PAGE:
Governor's cuts exempt K-12 but hit higher ed
Gov. Christine Gregoire isn't touching K-12 education with her statewide budget cuts, but Washington's public universities are not exempt. University officials say they expect to comply with most of the governor's budget orders through hiring freezes and hold-downs on travel, but no one knows what kind of cuts the next Legislature will require.
The Associated Press
Gov. Christine Gregoire isn't touching K-12 education with her statewide budget cuts, but Washington's public universities are not exempt.
University officials say they expect to comply with most of the governor's budget orders through hiring freezes and hold-downs on travel, but no one knows what kind of cuts the next Legislature will require.
In August, the governor put controls on hiring, out-of-state travel, equipment purchases and personal-service contracts — totaling an estimated $36 million at the state's higher-education institutions through the end of the biennium on June 30.
Those controls prepared university officials for Gregoire's announcement in early October requiring 1 percent across-the-board cuts at state agencies. In some cases, the hiring freeze cut university budgets enough to meet the 1 percent goal.
University of Washington Mark Emmert is keeping students and employees informed about budget cuts via e-mails to the campus.
In a note last week, President Mark Emmert said the UW has been asked to save about $10 million from its fiscal 2009 government budget of $409 million. He said the school would find ways to make the cuts without hurting the university's educational mission.
"The past four years have been good for the university, and we have prospered in a robust economy. The outlook for the next biennium is different, and we are determined to preserve the progress we have made as we enter leaner times," Emmert wrote.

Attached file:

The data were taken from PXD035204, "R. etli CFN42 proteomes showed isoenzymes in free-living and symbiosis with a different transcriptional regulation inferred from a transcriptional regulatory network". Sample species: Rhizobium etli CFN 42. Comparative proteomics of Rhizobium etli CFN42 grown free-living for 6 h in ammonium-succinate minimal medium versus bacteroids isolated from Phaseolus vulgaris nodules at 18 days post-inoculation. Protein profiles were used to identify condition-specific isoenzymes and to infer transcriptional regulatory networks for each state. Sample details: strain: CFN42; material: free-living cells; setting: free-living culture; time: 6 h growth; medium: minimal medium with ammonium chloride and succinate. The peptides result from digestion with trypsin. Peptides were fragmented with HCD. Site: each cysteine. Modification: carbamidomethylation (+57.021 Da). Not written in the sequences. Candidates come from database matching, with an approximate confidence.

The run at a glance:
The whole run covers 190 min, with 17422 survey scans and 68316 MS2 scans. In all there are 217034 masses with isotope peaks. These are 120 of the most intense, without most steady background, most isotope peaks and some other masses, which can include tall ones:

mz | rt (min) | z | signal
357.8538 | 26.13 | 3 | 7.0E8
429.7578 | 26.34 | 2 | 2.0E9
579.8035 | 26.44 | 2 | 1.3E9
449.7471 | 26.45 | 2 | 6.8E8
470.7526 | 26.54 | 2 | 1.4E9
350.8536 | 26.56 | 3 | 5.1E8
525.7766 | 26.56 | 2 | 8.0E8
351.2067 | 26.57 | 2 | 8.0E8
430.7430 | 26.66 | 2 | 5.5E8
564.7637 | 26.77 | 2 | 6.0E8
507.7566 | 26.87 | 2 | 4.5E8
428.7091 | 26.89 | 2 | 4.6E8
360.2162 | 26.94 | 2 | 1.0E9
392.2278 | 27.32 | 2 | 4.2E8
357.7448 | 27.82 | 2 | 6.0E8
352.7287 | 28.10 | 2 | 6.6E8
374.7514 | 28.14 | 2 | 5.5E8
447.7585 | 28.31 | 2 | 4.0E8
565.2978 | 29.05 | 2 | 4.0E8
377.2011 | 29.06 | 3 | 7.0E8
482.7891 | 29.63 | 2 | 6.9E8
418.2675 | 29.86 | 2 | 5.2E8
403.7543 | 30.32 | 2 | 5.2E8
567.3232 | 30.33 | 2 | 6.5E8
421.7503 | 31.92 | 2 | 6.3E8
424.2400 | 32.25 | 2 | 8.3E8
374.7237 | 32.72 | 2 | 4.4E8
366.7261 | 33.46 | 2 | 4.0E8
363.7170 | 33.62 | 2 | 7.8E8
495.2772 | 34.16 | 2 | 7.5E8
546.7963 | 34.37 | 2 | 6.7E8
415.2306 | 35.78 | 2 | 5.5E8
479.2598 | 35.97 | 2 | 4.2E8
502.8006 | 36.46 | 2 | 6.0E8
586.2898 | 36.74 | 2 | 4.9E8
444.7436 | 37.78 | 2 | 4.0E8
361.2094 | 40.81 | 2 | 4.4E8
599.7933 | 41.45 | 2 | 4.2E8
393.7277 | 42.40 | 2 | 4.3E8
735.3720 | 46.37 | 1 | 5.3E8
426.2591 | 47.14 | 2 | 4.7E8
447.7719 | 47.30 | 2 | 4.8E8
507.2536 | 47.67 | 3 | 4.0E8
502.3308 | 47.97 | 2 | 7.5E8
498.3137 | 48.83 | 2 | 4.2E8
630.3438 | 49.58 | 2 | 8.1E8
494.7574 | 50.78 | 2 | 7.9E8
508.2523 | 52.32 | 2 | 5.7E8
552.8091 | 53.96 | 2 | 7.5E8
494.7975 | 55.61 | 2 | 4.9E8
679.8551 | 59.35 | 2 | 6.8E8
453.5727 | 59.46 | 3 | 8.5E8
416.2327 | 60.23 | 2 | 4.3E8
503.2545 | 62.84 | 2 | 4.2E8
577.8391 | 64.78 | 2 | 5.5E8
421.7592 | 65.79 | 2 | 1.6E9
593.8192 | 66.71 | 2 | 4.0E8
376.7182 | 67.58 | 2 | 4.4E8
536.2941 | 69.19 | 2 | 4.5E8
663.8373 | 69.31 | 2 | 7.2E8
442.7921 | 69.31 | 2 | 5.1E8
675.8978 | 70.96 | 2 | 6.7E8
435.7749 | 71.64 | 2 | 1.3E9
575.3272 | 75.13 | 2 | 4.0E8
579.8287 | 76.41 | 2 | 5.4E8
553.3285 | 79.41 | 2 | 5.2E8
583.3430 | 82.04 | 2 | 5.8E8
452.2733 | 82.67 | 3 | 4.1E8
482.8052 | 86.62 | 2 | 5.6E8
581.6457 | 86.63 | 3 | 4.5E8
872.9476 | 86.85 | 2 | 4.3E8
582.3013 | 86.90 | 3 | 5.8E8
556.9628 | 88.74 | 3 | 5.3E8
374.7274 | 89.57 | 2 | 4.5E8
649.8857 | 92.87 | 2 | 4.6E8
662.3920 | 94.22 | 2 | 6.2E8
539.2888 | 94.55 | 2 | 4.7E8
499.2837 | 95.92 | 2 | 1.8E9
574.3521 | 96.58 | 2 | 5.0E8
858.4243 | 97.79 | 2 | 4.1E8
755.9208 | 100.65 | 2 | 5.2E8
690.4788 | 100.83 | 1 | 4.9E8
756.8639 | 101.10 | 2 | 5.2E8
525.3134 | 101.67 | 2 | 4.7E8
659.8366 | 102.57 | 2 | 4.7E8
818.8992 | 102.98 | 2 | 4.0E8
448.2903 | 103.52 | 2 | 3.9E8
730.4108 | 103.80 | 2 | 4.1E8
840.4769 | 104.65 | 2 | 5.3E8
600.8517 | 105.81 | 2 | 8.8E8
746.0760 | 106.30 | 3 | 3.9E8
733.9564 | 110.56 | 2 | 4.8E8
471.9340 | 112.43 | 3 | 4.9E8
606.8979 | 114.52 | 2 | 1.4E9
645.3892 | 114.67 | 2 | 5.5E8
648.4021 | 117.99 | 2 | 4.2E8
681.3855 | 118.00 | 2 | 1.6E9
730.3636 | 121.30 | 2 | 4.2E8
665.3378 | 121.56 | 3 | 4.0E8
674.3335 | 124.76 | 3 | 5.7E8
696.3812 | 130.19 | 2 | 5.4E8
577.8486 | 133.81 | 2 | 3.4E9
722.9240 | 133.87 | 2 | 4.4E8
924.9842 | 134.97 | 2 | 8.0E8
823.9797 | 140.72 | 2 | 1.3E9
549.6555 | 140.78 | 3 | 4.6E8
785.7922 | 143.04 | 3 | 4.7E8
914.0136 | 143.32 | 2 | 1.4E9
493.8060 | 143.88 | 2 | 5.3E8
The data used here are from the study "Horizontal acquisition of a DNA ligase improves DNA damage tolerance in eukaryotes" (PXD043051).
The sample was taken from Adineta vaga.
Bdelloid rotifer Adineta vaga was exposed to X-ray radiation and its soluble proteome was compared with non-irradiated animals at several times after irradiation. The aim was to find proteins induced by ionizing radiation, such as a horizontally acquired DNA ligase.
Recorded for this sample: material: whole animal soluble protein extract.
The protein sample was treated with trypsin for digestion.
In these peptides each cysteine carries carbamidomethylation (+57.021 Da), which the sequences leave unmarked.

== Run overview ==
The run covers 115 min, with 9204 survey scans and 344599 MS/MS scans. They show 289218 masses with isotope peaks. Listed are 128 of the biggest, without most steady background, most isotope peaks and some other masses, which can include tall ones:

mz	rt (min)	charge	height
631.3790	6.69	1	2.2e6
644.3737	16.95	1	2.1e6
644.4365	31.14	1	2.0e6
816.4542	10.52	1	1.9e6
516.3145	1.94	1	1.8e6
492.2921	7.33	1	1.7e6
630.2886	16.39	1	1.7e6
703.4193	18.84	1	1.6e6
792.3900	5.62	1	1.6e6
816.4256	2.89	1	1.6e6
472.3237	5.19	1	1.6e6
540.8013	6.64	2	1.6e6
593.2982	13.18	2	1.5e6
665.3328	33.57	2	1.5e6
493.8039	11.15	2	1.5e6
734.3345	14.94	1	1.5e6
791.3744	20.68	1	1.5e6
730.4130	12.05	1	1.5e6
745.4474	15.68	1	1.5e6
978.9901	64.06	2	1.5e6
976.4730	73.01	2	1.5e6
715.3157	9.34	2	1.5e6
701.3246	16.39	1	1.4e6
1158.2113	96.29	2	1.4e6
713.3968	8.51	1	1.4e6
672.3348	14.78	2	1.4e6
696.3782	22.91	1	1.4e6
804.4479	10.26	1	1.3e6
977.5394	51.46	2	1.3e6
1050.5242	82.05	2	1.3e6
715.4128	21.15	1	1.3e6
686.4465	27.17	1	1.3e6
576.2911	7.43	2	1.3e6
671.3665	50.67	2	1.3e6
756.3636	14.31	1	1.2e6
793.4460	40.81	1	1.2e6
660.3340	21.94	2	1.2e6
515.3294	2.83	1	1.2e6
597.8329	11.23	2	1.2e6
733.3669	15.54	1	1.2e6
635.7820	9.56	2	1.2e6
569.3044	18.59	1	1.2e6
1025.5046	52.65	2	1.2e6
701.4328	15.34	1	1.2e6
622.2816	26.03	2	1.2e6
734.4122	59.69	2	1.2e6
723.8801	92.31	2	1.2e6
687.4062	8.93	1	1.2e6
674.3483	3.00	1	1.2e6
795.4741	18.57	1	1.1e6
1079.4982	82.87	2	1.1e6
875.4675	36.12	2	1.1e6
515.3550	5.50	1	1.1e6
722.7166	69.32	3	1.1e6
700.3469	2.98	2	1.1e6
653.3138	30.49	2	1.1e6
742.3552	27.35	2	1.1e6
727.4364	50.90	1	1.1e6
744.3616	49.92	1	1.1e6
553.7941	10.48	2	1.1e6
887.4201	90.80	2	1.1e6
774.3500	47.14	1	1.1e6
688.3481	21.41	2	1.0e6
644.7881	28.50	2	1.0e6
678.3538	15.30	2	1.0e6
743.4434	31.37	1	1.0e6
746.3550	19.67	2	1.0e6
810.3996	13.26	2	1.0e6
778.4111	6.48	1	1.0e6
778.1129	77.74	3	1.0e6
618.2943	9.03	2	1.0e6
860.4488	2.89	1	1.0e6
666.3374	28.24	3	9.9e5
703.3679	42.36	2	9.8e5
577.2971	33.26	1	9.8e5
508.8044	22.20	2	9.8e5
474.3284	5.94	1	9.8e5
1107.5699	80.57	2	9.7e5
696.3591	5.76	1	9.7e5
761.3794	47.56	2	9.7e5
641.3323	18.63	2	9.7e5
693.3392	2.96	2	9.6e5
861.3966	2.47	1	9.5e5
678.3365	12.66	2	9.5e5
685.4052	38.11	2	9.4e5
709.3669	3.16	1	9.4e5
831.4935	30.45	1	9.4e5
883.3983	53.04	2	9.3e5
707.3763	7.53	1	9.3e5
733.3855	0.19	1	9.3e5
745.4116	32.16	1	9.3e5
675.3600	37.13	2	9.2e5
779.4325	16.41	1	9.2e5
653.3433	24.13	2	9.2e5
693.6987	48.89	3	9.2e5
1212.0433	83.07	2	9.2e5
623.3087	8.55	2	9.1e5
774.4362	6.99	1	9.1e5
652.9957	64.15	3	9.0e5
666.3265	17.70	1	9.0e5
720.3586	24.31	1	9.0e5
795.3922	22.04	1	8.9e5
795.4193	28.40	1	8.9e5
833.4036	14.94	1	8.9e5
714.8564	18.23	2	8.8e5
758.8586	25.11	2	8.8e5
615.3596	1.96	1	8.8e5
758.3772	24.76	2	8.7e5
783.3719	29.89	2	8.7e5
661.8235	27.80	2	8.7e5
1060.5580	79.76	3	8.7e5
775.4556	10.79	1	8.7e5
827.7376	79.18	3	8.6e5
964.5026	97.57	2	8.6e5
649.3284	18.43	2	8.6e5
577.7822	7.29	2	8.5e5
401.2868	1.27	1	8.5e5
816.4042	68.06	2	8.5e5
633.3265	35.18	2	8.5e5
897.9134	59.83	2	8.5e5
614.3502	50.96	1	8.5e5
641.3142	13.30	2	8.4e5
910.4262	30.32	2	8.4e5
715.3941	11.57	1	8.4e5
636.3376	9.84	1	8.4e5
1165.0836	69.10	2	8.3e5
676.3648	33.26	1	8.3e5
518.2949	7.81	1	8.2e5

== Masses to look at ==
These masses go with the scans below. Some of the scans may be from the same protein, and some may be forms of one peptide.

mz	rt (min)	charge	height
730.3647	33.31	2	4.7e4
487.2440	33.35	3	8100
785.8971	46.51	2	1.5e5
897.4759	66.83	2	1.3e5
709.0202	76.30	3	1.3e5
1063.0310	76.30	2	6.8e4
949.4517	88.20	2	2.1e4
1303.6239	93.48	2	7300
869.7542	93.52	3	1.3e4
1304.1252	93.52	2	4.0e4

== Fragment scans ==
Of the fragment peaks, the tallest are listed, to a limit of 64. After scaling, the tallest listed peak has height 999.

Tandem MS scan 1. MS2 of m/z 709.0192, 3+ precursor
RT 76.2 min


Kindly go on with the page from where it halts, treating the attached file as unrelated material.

Eastern Washington University
At Eastern Washington University, "Most of (the cuts) we already absorbed," said university spokesman Dave Meany. "We've been bracing for this since last fall."
Meany said the university president implemented a "soft" hiring freeze before the governor instituted hers.
The governor's cuts total about 3 percent of the $59.3 million Eastern Washington gets from the state for fiscal year 2009, or about $1.78 million.
Eastern officials are starting to speculate about what cuts they may face in the next biennium. Meany said they expect as much as a 5 percent cut in the annual budget, but have not been given any firm targets.
They haven't decided how cuts of as much as $4 million would be made — in staff, programs or expenses.
"Everything's on the table," Meany said.
The university president has kept the campus up to date on the impacts of the economic downturn, Meany said.
"There's no way of sugarcoating it," he said, adding, however, that in whatever cutbacks the university does make the process will emphasize that students and their success come first.
The Evergreen State College
The Evergreen State College expects to cut about $750,000 from its state allocation of $25 million, but most of its cuts have already been made by leaving vacancies unfilled and freezing out-of-state travel, according to college spokesman Jason Wettstein.
Evergreen officials expect the cuts will continue next year.
"All one has to do is look at the financial landscape right now," Wettstein said.
He acknowledged that Evergreen officials are nervous about the economy, just like every other American, but "in general, folks are trying to take this in stride as we continue to learn more."
Washington State University
Washington State University is working to cut $6 million from its state allocation of $254 million, on the governor's orders.
WSU prepared for cutbacks last spring when President Elson Floyd told staff to trim hiring and other expenses in case of an economic downturn.
Western Washington University
Western Washington University was told to cut $2 million from its budget — most of which was already cut after the August directive to the state's colleges and universities to reduce spending. The university receives $74.5 million from the state.
Western President Bruce Shepard said the university will meet its obligation through spending cuts — in the areas of hiring, equipment, travel and consulting contracts — and by pulling some money from reserves.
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